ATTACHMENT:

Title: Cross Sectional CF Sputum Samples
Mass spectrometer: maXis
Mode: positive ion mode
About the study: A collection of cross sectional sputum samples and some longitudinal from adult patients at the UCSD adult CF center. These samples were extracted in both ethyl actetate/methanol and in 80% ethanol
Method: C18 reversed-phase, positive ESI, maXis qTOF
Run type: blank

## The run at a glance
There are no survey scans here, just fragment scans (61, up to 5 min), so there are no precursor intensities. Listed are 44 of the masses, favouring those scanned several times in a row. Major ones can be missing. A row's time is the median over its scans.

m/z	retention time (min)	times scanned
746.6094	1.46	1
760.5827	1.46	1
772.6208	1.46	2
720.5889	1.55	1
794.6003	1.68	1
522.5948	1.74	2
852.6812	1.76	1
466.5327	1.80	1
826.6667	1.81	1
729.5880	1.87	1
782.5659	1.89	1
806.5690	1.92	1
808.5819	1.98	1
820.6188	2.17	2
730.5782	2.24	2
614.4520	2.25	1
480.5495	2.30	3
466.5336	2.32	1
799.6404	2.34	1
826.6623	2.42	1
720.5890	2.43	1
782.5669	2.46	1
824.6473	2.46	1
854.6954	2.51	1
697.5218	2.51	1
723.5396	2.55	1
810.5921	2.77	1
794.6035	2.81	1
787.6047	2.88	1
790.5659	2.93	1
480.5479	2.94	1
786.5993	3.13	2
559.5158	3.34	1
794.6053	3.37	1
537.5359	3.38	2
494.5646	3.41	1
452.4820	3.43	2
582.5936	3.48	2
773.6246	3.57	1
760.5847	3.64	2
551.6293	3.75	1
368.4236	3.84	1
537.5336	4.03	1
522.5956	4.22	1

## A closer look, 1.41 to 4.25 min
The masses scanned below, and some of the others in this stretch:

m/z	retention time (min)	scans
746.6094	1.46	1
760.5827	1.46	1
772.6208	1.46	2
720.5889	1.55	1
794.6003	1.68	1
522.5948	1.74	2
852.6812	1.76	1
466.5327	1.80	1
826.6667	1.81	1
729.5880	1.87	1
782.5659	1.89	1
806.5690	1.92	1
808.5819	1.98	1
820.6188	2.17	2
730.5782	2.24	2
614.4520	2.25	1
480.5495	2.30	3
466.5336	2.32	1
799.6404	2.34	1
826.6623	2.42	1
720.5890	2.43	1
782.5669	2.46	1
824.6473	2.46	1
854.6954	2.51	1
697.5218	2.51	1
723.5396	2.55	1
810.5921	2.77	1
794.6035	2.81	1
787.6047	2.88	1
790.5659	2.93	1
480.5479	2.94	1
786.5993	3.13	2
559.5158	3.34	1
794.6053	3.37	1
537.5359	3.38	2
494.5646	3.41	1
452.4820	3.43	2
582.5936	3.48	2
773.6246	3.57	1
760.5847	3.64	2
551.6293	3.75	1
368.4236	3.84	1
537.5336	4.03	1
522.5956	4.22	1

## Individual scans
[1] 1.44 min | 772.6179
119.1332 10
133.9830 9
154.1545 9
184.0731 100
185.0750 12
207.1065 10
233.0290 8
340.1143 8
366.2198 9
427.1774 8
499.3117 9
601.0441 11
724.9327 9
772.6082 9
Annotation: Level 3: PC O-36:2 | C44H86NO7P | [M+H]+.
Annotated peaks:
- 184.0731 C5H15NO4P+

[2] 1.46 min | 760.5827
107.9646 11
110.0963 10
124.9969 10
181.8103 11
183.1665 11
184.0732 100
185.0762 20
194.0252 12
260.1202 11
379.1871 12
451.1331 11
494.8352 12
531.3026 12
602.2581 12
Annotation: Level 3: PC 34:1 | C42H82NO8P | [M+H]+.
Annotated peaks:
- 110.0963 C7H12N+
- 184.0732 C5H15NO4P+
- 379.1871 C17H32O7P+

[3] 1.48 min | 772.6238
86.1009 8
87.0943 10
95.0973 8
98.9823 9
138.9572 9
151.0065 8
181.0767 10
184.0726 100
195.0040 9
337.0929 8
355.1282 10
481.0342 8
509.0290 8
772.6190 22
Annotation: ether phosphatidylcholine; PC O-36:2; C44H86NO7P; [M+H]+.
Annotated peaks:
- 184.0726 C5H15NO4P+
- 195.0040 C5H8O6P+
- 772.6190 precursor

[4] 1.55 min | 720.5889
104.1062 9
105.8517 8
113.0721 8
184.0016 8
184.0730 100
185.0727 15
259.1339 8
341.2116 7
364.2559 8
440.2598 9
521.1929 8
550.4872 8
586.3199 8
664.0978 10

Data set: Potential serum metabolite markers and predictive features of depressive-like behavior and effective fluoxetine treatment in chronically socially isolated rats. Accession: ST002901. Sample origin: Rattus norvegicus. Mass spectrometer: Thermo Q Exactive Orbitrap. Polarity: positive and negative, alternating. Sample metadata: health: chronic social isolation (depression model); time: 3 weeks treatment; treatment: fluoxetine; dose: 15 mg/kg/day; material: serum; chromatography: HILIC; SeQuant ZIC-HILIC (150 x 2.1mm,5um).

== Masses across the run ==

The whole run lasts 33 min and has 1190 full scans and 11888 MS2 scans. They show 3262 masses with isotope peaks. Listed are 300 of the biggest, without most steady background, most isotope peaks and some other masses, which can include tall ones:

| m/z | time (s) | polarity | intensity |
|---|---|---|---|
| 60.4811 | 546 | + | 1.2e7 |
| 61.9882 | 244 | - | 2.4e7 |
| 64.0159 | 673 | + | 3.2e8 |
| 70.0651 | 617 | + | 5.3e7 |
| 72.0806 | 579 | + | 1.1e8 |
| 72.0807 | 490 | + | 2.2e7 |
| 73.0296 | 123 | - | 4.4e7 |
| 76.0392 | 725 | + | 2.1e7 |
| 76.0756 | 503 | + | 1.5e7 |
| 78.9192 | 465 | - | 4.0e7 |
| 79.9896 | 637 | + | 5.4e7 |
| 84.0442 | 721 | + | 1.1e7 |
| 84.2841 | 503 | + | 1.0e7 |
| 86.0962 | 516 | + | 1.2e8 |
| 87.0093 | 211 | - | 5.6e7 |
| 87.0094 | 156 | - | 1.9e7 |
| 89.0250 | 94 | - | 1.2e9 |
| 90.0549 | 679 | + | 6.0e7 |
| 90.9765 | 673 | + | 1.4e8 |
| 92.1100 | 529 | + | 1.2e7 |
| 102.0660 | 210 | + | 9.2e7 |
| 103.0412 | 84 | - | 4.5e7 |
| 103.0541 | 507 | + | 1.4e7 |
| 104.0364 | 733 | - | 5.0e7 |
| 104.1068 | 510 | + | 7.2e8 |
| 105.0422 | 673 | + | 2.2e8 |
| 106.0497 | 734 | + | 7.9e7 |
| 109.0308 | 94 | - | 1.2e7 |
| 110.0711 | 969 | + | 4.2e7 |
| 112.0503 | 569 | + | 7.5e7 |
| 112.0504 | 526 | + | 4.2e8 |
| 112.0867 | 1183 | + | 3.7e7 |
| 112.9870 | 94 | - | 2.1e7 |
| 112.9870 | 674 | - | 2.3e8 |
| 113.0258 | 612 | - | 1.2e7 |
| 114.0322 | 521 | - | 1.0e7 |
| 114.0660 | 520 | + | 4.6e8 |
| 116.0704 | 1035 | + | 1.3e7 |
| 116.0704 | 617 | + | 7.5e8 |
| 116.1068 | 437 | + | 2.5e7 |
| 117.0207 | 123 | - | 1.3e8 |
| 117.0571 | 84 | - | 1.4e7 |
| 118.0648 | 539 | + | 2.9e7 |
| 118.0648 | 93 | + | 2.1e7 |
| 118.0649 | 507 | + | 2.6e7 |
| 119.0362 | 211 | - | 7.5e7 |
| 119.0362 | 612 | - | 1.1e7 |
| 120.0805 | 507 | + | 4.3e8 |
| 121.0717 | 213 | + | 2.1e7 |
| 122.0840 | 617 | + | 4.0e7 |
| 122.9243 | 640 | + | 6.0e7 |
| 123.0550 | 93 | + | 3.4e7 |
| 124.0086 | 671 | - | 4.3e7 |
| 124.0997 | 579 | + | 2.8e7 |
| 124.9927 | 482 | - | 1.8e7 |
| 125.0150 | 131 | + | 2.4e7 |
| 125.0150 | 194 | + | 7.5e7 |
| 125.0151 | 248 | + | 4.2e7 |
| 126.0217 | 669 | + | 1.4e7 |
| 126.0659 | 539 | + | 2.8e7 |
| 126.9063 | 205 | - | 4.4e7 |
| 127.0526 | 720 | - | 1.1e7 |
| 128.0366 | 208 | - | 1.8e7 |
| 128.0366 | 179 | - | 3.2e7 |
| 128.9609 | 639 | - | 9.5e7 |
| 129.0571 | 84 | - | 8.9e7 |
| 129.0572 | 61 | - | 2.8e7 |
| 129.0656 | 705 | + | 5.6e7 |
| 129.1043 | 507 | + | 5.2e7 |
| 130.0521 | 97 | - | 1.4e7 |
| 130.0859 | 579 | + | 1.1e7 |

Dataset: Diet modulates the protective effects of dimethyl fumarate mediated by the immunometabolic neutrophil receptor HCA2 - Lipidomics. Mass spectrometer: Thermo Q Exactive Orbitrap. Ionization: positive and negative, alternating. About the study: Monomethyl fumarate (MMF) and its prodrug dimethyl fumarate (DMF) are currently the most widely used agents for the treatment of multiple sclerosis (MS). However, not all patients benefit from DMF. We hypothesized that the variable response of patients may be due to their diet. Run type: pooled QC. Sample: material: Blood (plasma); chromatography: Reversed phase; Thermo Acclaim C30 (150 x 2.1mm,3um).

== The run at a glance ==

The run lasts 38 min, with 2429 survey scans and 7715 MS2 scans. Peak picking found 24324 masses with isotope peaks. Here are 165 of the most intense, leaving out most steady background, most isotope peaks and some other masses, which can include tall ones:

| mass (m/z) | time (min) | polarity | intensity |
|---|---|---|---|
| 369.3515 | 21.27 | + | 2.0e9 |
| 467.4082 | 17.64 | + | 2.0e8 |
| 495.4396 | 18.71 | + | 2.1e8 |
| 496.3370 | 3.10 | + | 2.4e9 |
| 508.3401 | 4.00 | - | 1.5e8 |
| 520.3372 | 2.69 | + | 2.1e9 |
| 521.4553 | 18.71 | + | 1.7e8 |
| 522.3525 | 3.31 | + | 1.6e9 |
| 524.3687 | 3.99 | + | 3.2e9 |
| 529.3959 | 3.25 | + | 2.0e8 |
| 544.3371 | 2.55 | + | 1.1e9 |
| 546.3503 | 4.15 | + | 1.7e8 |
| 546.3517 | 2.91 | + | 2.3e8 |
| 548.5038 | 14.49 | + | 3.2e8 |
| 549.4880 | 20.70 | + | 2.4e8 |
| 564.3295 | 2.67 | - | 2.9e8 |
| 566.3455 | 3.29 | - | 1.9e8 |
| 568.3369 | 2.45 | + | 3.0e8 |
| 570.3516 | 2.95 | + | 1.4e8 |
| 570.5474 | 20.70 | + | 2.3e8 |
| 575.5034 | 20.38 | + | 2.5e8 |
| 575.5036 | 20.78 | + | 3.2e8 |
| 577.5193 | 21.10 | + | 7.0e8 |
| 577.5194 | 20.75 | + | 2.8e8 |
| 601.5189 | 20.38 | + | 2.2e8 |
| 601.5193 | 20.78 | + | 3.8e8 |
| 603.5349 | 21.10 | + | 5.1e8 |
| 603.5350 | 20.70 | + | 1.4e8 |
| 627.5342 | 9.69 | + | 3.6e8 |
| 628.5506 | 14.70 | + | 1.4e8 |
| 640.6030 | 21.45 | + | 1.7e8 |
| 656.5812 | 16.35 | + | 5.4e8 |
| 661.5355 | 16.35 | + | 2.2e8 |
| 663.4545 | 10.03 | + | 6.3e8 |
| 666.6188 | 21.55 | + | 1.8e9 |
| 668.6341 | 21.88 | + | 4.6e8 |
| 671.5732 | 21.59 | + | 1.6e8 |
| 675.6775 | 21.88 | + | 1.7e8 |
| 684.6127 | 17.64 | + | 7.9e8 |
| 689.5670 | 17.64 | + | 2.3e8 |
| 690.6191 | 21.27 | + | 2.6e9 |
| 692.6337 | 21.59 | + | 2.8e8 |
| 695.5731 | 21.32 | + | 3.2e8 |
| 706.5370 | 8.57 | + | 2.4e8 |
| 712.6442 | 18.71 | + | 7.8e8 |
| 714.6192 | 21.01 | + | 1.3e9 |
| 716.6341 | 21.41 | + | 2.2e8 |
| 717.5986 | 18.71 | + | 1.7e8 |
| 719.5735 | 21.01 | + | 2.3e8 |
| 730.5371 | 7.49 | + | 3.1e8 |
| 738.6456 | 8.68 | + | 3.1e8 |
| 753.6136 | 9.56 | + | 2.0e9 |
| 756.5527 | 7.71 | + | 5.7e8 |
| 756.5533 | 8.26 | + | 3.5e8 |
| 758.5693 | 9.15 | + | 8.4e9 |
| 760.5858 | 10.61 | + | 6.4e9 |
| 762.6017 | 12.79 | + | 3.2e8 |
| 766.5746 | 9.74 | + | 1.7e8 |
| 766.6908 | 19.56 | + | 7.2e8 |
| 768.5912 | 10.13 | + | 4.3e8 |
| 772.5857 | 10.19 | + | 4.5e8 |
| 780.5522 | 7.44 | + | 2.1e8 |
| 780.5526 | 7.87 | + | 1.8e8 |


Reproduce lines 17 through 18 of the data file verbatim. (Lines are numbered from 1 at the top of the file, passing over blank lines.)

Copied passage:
466.5327	1.80	1
826.6667	1.81	1